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Monopoly

August 19, 2012

Question: how does one balance the concept of “unity” with the concept of “globalization?”

At times I’ve stated the need for unity within humanity – an all-inclusive club from which no one should be barred. A sense of togetherness which would preclude aggression and war. A true world-wide community. But reality seldom pans out as in the dreams of visionaries. And so I have to ask: what would be the cost of world unity?

Globalization could negatively affect the comfortable American lifestyle while raising the poorer parts of the world’s. Statistically this might seem to be a good thing. If everybody had access to health care, education, and employment, we would be well on the way to equal opportunity in a free and open market. Corporations wouldn’t have underprivileged labor pools to exploit and resources would be shared with more parity than they are at present. There could be a mass re-distribution of the planet’s wealth.

But remember: automation was supposed to create the opportunity for more leisure time. What it actually spawned was burgeoning unemployment and low-quality, unnecessary products. A corrupted globalization could mimic those results. Instead of billions of world citizens tranquilly driving Priuses around Eurasia and the Americas, we could end up with a nightmarish bureaucracy bleeding the world’s schools and hospitals and small businesses to death while some unnamed power-elite equipped a first-rate military in the name of freedom.

E Pluribus Unum: Out of Many, One. Monopoly. One World, One People. I don’t know how to get there from here. These words are intended not as much for now as they are for the future: for afterwards, when people are searching for answers, people whose minds aren’t trapped in two thousand years of ethics and morality. People who are willing to try something different. People who have nothing to lose.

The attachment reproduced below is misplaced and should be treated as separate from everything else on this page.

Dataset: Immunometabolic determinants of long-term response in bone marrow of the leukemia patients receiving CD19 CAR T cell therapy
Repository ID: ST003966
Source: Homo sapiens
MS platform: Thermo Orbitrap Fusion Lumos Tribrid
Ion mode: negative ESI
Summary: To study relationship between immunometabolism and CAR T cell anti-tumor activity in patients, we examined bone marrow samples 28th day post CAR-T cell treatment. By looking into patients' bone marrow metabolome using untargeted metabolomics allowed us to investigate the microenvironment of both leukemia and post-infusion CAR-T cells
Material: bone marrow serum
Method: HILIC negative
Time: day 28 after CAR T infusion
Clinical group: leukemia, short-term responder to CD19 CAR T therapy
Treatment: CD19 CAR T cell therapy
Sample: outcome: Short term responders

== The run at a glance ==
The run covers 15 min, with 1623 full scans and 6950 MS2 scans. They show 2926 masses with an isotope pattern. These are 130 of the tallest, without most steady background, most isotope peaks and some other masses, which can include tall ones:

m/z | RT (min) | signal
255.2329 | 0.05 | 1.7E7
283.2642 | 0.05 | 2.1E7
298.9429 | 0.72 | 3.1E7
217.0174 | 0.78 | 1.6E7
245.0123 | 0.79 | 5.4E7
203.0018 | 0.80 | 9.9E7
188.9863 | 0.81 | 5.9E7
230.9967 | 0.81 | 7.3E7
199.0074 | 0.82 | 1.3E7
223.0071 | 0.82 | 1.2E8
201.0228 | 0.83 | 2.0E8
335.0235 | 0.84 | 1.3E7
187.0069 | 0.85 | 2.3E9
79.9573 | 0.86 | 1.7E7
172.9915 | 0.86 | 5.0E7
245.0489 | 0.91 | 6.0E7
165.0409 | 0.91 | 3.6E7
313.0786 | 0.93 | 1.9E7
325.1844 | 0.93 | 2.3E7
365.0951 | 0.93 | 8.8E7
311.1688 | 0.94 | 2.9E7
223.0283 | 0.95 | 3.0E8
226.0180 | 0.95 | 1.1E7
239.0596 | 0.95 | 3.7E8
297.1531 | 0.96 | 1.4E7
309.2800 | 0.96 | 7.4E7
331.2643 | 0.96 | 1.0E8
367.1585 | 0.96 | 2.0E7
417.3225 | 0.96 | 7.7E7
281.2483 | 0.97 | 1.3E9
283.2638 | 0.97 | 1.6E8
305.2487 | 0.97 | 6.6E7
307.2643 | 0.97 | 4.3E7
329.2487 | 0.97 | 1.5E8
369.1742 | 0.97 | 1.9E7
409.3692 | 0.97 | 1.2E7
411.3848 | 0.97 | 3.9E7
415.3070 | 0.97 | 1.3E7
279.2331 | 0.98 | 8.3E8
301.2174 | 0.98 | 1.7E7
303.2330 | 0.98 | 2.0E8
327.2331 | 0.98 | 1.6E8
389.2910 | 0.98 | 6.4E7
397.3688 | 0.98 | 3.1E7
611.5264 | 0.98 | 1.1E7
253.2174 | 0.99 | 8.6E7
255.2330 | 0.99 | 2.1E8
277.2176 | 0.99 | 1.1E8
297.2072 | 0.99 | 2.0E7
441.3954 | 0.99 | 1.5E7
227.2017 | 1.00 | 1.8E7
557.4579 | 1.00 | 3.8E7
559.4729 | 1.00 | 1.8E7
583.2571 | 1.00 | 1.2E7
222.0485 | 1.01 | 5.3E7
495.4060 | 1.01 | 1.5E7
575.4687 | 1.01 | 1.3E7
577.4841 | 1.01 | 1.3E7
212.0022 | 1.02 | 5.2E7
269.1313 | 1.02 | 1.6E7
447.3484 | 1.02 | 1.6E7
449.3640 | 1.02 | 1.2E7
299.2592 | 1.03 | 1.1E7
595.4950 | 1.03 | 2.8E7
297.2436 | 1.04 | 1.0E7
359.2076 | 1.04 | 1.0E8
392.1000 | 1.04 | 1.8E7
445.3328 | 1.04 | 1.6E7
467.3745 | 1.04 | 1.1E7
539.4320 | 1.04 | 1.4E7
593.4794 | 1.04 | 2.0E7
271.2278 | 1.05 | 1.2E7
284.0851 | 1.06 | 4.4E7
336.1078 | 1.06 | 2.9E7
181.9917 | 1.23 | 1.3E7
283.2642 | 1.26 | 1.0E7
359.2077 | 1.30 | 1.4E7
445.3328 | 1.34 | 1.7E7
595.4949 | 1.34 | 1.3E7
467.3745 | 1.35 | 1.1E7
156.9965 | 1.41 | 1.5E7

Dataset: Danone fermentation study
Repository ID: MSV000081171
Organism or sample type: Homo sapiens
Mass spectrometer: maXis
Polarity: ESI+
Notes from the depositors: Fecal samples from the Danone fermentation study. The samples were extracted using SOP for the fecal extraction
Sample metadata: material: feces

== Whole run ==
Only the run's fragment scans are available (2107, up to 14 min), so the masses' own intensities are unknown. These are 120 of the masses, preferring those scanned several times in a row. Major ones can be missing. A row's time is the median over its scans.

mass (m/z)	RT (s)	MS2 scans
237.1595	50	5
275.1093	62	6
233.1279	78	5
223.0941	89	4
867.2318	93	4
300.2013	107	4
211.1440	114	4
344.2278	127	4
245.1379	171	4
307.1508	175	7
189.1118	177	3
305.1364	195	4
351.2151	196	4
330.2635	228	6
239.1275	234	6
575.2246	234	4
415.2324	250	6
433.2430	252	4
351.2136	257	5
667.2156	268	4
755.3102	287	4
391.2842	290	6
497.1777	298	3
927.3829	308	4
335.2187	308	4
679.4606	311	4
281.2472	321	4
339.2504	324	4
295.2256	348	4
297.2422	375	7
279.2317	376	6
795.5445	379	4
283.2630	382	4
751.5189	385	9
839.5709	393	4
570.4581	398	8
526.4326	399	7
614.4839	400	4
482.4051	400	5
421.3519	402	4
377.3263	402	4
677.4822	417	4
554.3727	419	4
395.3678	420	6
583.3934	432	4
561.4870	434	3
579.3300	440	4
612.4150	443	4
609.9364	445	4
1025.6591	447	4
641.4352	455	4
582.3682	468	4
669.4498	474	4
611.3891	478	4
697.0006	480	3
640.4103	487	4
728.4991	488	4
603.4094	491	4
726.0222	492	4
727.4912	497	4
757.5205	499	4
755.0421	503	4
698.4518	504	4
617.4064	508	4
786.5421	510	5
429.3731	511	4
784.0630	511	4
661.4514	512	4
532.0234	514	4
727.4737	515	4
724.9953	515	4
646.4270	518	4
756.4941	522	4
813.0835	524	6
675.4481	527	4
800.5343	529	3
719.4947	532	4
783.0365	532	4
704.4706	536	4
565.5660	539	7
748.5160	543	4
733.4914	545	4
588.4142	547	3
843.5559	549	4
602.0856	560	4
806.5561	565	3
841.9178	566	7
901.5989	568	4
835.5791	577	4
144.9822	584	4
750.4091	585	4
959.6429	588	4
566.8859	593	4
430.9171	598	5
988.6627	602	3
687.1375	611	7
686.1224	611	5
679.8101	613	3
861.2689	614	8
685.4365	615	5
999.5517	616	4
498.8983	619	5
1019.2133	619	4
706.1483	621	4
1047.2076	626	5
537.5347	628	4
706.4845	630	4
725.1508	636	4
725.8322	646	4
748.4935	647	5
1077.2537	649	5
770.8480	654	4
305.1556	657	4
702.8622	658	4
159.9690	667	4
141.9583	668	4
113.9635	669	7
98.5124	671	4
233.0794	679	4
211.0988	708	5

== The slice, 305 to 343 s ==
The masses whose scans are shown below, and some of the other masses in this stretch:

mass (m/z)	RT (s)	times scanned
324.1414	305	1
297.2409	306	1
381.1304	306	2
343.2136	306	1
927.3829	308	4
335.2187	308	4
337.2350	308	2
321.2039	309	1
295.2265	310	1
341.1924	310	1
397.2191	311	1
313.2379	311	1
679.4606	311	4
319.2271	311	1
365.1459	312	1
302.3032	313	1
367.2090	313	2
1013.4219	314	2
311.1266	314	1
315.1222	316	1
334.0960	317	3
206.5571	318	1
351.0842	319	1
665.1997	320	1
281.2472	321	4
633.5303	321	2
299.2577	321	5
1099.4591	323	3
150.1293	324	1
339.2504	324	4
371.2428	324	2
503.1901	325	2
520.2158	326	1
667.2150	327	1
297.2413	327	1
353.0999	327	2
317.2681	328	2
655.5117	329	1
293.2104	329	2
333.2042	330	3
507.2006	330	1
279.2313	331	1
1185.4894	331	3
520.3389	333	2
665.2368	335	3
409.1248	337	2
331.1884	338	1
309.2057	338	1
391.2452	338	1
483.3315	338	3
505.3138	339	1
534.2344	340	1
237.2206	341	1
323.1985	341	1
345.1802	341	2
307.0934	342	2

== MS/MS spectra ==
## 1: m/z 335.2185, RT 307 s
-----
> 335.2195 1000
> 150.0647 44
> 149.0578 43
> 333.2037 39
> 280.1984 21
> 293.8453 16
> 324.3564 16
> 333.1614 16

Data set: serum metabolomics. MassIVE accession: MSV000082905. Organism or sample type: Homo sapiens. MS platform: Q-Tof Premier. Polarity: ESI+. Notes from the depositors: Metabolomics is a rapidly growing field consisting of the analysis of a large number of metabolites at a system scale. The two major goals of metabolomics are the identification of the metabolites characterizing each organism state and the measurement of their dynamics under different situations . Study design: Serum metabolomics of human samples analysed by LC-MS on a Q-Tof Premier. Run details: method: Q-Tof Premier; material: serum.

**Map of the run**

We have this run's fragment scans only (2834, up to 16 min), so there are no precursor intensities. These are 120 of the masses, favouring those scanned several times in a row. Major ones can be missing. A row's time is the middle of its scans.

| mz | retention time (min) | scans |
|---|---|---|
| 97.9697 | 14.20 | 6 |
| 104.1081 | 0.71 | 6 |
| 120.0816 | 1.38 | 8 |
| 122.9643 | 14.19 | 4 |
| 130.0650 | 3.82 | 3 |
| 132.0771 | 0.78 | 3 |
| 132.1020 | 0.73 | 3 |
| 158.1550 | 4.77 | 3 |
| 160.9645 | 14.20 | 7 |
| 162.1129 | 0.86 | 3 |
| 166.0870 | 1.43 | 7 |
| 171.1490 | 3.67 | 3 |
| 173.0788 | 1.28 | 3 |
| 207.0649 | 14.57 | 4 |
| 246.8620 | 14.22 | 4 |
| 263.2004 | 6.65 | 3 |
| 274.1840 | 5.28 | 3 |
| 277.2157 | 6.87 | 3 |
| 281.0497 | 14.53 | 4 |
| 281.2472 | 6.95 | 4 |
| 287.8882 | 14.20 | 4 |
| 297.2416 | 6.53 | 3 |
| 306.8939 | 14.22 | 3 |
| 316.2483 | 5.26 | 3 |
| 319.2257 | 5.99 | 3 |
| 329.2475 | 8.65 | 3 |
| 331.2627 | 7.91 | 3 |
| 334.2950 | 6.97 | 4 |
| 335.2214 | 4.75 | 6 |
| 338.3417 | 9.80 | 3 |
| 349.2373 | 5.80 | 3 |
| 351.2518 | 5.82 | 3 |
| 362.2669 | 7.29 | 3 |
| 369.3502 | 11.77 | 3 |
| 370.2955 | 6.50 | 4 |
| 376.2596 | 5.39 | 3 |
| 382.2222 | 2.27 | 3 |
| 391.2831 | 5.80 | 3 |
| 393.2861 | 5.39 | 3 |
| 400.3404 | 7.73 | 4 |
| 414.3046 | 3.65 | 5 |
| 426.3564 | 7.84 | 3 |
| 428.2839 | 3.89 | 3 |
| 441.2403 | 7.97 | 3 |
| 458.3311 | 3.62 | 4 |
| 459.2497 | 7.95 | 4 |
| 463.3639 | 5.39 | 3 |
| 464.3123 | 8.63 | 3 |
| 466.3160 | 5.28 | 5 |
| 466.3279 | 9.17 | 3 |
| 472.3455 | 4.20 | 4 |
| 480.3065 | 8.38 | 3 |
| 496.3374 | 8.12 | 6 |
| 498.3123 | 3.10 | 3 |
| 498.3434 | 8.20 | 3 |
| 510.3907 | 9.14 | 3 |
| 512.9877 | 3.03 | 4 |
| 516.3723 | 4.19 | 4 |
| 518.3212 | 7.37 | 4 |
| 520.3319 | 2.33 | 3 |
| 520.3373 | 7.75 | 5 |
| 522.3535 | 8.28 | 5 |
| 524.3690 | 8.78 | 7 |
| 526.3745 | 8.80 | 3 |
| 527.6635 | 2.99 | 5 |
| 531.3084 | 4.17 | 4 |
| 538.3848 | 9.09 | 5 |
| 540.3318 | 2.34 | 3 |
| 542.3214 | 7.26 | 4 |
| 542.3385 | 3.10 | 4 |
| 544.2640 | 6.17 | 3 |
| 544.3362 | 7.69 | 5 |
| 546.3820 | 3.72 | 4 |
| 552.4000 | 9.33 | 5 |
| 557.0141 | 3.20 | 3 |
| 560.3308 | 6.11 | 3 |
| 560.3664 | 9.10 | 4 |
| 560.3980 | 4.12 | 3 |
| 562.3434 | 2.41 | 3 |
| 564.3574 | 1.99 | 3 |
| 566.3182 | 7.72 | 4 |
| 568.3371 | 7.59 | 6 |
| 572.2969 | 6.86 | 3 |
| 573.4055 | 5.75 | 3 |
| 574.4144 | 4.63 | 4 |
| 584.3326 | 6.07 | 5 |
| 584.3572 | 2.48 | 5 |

Our planet has run out of frontiers and we have to evolve. Science and exploration have shown us the shape of the world and our part in it; it’s time to – quite literally – take this to heart. Humanity needs to recreate its ethical and moral belief systems to reflect the interconnectedness of all things.

Laws aren’t going to do it. Laws won’t shape a culture in a positive direction. The best parts of the Declaration of Independence and the U.S. Constitution espouse rights instead of limitations. These rights have, over two hundred odd years, melded into morals. Similarly do we need to espouse rights today; rights which will shape our morals for the next few hundred years.

If all men (and women) were created equally, this must apply to the whole world.

If rights are truly unalienable, no government should be needed to secure them. If government is needed, it means our rights are being alienated. If our rights are being alienated, it’s because our actions aren’t in line with our moral and ethical belief systems. If our actions and beliefs are out of balance, we’re living in hypocrisy. And if we’re living in hypocrisy, our society won’t evolve.

It would have been more accurate of Jefferson & Co. to say our unalienable right is the freedom of choice and consequence, and government is established to help people make good choices and punish them when they don’t.

In a highly-evolved society all mankind should be guaranteed the minimum comforts of food, clothing, and shelter as befits their culture. To fully attain the ideals of ‘Life, Liberty, and the Pursuit of Happiness’ requires the guarantees of health care and education as well.

Can you imagine a post-Capitalist society in which the accumulation of wealth wasn’t the ultimate measure of success? Can you imagine a world which didn’t need a military?

Growing up together on this planet is going to take some collective soul searching. So far we’ve done little better than start a Risk game and masquerade it as Monopoly… or is it the other way around? It may look like we’re winning, but I don’t want the whole world to resemble Anywhere, USA when the game ends.

If we don’t all win, everyone loses.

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